**Ralph Freese and J. B. Nation**

**May 1, 1996
**

This note contains some clarifications for our paper
*Congruence lattices of semilattices*, [2].
In that paper we use the term *relatively pseudo-complemented* for
the condition:

Unfortunately, (1) and (2) are not the same; in fact, (2) implies distributivity. However, (1) and (2) are equivalent for distributive lattices. Thus (1) could have been used to define relatively pseudo-complemented without changing the meaning for distributive lattices.

Of course, our statement (3) of [2] that the
congruence lattice,
**Con(L)**,
of a semilattice **S**,
is relatively pseudo-complemented means that it satisfies (1).
It is worth pointing out that for compactly generated lattice
condition (1) is equivalent to meet semidistributivity:

In statement (4) of [2]
we claim that **Con(L)**
is locally distributive. This
is true, but our argument stated that a compactly generated lattice
is
locally distributive if and only if it is semimodular and
satisfies (1). We referred to Crawley and Dilworth's book
[1]. However, Crawley and Dilworth prove this under the
assumption that is strongly atomic. The lattice diagrammed in
Figure 1 is compactly generated and locally distributive but is not
semimodular.
Thus one direction of the above equivalence does not hold without
strong atomicity. However, the following theorem shows that the
other direction does hold
and thus our statement (4) of [2] is correct.

**Theorem 1. **If a compactly generated, semimodular lattice satisfies (1) then
it is locally distributive.

*Proof. *Let be a
compactly generated, semimodular lattice satisfying (1).
Let and let *u* be the join of the covers of *z*.
We need to show the interval sublattice *u*/*z* is distributive.
Since every
interval of also is compactly generated, semimodular and
satisfies (1), we may assume *z*=0 and *u*=1, *i.e.*, 1 is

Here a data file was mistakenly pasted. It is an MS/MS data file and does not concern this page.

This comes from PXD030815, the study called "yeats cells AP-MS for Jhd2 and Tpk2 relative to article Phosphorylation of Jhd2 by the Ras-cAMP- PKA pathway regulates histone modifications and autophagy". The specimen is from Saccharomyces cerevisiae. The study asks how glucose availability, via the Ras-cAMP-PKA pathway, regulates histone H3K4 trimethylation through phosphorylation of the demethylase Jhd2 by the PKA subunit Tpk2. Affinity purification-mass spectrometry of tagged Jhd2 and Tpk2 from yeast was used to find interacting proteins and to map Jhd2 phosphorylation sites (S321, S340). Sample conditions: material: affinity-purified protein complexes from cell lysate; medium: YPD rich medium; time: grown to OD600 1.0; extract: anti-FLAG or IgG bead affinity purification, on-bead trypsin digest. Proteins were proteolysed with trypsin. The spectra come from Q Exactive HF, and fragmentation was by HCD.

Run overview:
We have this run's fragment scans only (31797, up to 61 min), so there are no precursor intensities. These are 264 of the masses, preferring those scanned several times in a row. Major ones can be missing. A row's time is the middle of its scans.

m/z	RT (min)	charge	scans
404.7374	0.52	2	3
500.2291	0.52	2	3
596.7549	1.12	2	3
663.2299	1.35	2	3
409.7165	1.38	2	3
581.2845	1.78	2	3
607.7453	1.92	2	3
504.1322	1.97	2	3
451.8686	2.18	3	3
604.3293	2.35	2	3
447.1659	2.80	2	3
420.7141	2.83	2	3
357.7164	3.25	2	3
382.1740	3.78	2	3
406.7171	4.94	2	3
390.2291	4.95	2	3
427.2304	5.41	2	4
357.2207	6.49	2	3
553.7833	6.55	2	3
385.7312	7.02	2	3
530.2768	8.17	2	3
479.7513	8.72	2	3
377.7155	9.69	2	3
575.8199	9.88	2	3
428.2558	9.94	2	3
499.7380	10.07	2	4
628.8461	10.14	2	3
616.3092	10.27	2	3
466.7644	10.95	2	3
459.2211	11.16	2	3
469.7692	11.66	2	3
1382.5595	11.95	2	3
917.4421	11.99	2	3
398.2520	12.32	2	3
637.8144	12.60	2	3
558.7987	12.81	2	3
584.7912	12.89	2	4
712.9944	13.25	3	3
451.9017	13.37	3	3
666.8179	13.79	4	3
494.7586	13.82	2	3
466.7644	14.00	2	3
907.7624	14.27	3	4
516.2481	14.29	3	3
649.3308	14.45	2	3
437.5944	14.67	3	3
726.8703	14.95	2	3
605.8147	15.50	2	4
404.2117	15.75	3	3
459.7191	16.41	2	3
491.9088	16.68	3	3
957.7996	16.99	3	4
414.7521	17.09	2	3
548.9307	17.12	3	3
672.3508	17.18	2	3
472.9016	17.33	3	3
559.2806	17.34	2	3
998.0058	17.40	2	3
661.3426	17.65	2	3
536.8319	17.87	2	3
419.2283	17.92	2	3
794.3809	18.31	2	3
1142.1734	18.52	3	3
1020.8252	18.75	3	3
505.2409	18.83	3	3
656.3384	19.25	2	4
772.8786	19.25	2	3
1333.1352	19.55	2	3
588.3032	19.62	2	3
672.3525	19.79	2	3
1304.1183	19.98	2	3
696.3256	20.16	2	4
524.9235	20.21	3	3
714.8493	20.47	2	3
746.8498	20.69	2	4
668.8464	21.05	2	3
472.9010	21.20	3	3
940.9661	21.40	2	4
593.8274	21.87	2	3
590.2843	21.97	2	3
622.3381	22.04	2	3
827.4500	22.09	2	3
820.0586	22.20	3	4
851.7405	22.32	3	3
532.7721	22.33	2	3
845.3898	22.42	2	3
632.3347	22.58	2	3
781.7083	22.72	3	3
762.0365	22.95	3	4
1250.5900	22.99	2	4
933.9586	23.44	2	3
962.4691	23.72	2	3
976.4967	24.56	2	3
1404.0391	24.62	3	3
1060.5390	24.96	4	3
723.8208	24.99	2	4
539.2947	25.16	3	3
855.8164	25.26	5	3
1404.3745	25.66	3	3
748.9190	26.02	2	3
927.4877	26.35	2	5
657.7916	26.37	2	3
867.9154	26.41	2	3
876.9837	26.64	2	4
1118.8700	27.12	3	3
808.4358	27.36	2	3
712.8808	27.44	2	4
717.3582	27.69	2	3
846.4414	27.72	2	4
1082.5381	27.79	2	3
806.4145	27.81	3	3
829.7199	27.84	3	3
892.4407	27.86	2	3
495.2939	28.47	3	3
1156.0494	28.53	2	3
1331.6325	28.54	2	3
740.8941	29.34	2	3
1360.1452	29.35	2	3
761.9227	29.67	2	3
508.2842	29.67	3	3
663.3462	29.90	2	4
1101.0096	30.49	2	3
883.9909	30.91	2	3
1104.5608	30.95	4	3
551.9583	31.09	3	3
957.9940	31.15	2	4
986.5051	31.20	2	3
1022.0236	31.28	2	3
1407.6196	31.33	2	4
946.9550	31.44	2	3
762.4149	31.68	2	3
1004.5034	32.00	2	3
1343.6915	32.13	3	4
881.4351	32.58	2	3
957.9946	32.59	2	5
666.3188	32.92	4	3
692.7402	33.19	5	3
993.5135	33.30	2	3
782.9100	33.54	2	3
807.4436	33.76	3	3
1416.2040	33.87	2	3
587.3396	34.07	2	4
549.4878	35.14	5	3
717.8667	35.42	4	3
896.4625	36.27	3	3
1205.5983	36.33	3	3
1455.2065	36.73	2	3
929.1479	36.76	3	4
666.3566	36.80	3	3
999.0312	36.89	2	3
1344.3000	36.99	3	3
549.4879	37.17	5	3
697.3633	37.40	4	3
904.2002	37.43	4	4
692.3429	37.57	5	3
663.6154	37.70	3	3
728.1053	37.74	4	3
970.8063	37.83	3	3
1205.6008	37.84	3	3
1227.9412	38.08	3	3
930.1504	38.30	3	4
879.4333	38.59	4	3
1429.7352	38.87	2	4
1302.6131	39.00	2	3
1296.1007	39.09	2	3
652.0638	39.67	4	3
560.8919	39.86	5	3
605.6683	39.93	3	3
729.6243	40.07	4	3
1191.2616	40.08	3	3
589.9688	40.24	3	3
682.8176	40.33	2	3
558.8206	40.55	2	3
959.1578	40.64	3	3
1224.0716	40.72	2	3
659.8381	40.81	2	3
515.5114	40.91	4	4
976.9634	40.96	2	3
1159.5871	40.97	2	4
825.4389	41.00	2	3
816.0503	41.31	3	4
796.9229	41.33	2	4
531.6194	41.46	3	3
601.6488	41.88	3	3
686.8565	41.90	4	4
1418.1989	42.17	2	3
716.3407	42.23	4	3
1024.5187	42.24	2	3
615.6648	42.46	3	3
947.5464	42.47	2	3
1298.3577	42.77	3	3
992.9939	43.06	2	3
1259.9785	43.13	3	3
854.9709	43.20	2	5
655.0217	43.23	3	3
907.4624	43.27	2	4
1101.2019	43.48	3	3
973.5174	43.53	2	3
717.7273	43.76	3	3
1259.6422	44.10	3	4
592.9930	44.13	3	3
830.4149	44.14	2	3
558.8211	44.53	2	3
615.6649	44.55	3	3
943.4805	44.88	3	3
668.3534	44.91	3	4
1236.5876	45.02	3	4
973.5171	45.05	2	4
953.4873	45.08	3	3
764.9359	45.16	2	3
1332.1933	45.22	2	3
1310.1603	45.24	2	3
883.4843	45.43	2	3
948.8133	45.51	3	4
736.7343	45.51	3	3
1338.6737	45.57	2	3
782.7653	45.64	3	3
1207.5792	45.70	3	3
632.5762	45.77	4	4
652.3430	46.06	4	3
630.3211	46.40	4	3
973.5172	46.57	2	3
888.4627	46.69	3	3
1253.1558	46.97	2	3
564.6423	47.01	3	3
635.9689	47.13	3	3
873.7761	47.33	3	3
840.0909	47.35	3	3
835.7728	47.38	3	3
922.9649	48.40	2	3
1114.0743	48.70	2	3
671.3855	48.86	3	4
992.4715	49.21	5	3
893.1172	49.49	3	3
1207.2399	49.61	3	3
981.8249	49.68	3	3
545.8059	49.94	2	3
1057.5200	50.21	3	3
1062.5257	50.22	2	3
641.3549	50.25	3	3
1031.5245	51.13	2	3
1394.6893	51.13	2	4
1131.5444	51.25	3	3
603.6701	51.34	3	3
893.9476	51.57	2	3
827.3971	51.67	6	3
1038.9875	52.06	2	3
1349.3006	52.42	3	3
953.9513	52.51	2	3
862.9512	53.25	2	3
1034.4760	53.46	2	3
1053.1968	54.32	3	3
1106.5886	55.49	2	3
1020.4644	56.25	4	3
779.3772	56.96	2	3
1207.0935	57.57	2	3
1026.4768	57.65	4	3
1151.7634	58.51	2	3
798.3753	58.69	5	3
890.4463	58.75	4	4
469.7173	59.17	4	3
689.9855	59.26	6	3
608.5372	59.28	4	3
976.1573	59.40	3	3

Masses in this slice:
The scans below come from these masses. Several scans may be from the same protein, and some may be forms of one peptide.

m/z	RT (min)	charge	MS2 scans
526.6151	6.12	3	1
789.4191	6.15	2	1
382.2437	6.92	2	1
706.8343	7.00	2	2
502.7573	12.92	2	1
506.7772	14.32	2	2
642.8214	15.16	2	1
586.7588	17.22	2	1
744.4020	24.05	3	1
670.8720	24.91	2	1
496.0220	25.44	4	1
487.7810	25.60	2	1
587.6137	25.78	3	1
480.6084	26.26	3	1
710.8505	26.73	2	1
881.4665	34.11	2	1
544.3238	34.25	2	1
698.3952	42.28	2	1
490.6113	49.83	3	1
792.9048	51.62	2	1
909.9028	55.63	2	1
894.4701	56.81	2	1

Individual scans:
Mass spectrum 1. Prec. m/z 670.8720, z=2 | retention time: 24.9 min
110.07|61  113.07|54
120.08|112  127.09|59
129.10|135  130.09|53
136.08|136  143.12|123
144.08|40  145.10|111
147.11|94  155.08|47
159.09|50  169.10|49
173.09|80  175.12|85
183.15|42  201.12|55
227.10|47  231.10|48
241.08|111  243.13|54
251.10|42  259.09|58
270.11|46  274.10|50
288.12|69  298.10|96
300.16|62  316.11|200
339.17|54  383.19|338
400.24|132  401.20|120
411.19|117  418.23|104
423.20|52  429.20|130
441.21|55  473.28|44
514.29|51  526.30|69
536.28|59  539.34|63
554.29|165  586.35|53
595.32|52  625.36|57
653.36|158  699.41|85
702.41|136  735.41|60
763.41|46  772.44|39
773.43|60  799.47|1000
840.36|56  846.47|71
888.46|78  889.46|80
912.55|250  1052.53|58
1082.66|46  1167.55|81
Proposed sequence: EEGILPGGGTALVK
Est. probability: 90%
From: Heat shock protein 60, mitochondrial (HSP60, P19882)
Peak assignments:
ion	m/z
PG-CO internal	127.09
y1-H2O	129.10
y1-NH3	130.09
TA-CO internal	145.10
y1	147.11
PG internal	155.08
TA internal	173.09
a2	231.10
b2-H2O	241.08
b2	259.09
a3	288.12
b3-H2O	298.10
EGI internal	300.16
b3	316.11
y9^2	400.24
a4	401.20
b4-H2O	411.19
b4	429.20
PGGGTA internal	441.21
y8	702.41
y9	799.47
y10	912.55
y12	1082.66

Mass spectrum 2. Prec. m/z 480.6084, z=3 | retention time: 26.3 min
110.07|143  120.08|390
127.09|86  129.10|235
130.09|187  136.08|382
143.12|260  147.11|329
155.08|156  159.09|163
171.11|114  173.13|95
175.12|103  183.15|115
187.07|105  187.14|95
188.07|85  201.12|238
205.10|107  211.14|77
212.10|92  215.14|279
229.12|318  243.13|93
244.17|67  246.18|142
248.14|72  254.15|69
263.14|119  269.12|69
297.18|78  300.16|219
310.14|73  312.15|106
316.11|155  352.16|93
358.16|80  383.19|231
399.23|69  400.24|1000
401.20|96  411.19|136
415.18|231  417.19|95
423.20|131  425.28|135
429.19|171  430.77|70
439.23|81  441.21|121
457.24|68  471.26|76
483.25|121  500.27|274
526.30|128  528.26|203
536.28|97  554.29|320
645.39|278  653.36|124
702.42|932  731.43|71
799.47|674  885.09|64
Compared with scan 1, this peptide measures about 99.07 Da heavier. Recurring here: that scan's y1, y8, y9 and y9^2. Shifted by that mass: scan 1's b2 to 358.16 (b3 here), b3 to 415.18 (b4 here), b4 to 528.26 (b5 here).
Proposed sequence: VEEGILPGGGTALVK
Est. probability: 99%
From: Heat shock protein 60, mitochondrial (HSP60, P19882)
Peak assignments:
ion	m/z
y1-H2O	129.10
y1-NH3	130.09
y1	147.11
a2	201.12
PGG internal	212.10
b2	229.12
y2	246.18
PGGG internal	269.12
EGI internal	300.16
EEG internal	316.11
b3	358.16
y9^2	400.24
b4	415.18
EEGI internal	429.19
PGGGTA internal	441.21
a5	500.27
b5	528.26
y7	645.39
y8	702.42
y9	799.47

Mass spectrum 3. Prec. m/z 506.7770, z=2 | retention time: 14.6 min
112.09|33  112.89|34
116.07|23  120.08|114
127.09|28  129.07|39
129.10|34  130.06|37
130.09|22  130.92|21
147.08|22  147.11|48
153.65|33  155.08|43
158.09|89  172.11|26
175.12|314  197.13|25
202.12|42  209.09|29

the join of the atoms.

Note that (1) implies that any set of atoms of is
independent.
Let be a compact element. Since the atoms join to 1,
there is a finite set of atoms which join above *c*.
Then, by semimodularity and independence,

is a maximal chain in
and so, by (3.8) of [1],
every chain is finite. Thus, if we let *b* be the
join of those *a*_{i}'s lying below *c* and
we suppose *b* < *c*, then
there is an element *r* with . By the definition
of *b*, for no *a*_{i} is and obviously
and by semimodularity each either
equals or covers *b*. But it is easy to see that this
violates (1).

We conclude that every compact element, and thus every element,
of is the join of atoms.
Let be
the lattice of all subsets of the atoms of . Map the
elements of *B* to *L* by mapping each subset to its join in
**L**.
By what we have just shown, this map is onto and it
clearly preserves joins. Let *B* and *C* be sets of atoms. If
then there is an atom with . But since sets of
atoms are independent, implies ; similarly,
. Thus , a contradiction.
Hence is isomorphic to the lattice of all subsets of its
atoms and thus is certainly distributive.

Most of the above arguments are in Crawley and Dilworth's book. We will take this opportunity to point out a small error in that book. On page 53 they state that if is a strongly atomic, compactly generated lattice then the following three conditions are equivalent:

- is locally distributive,
- is semimodular and every modular sublattice is distributive, and
- for every set of four distinct
elements
*a*,*p*_{1},*p*_{2}, for which*p*_{1},*p*_{2}, , the sublattice is an eight-element Boolean algebra.

Wed May 1 14:43:43 HST 1996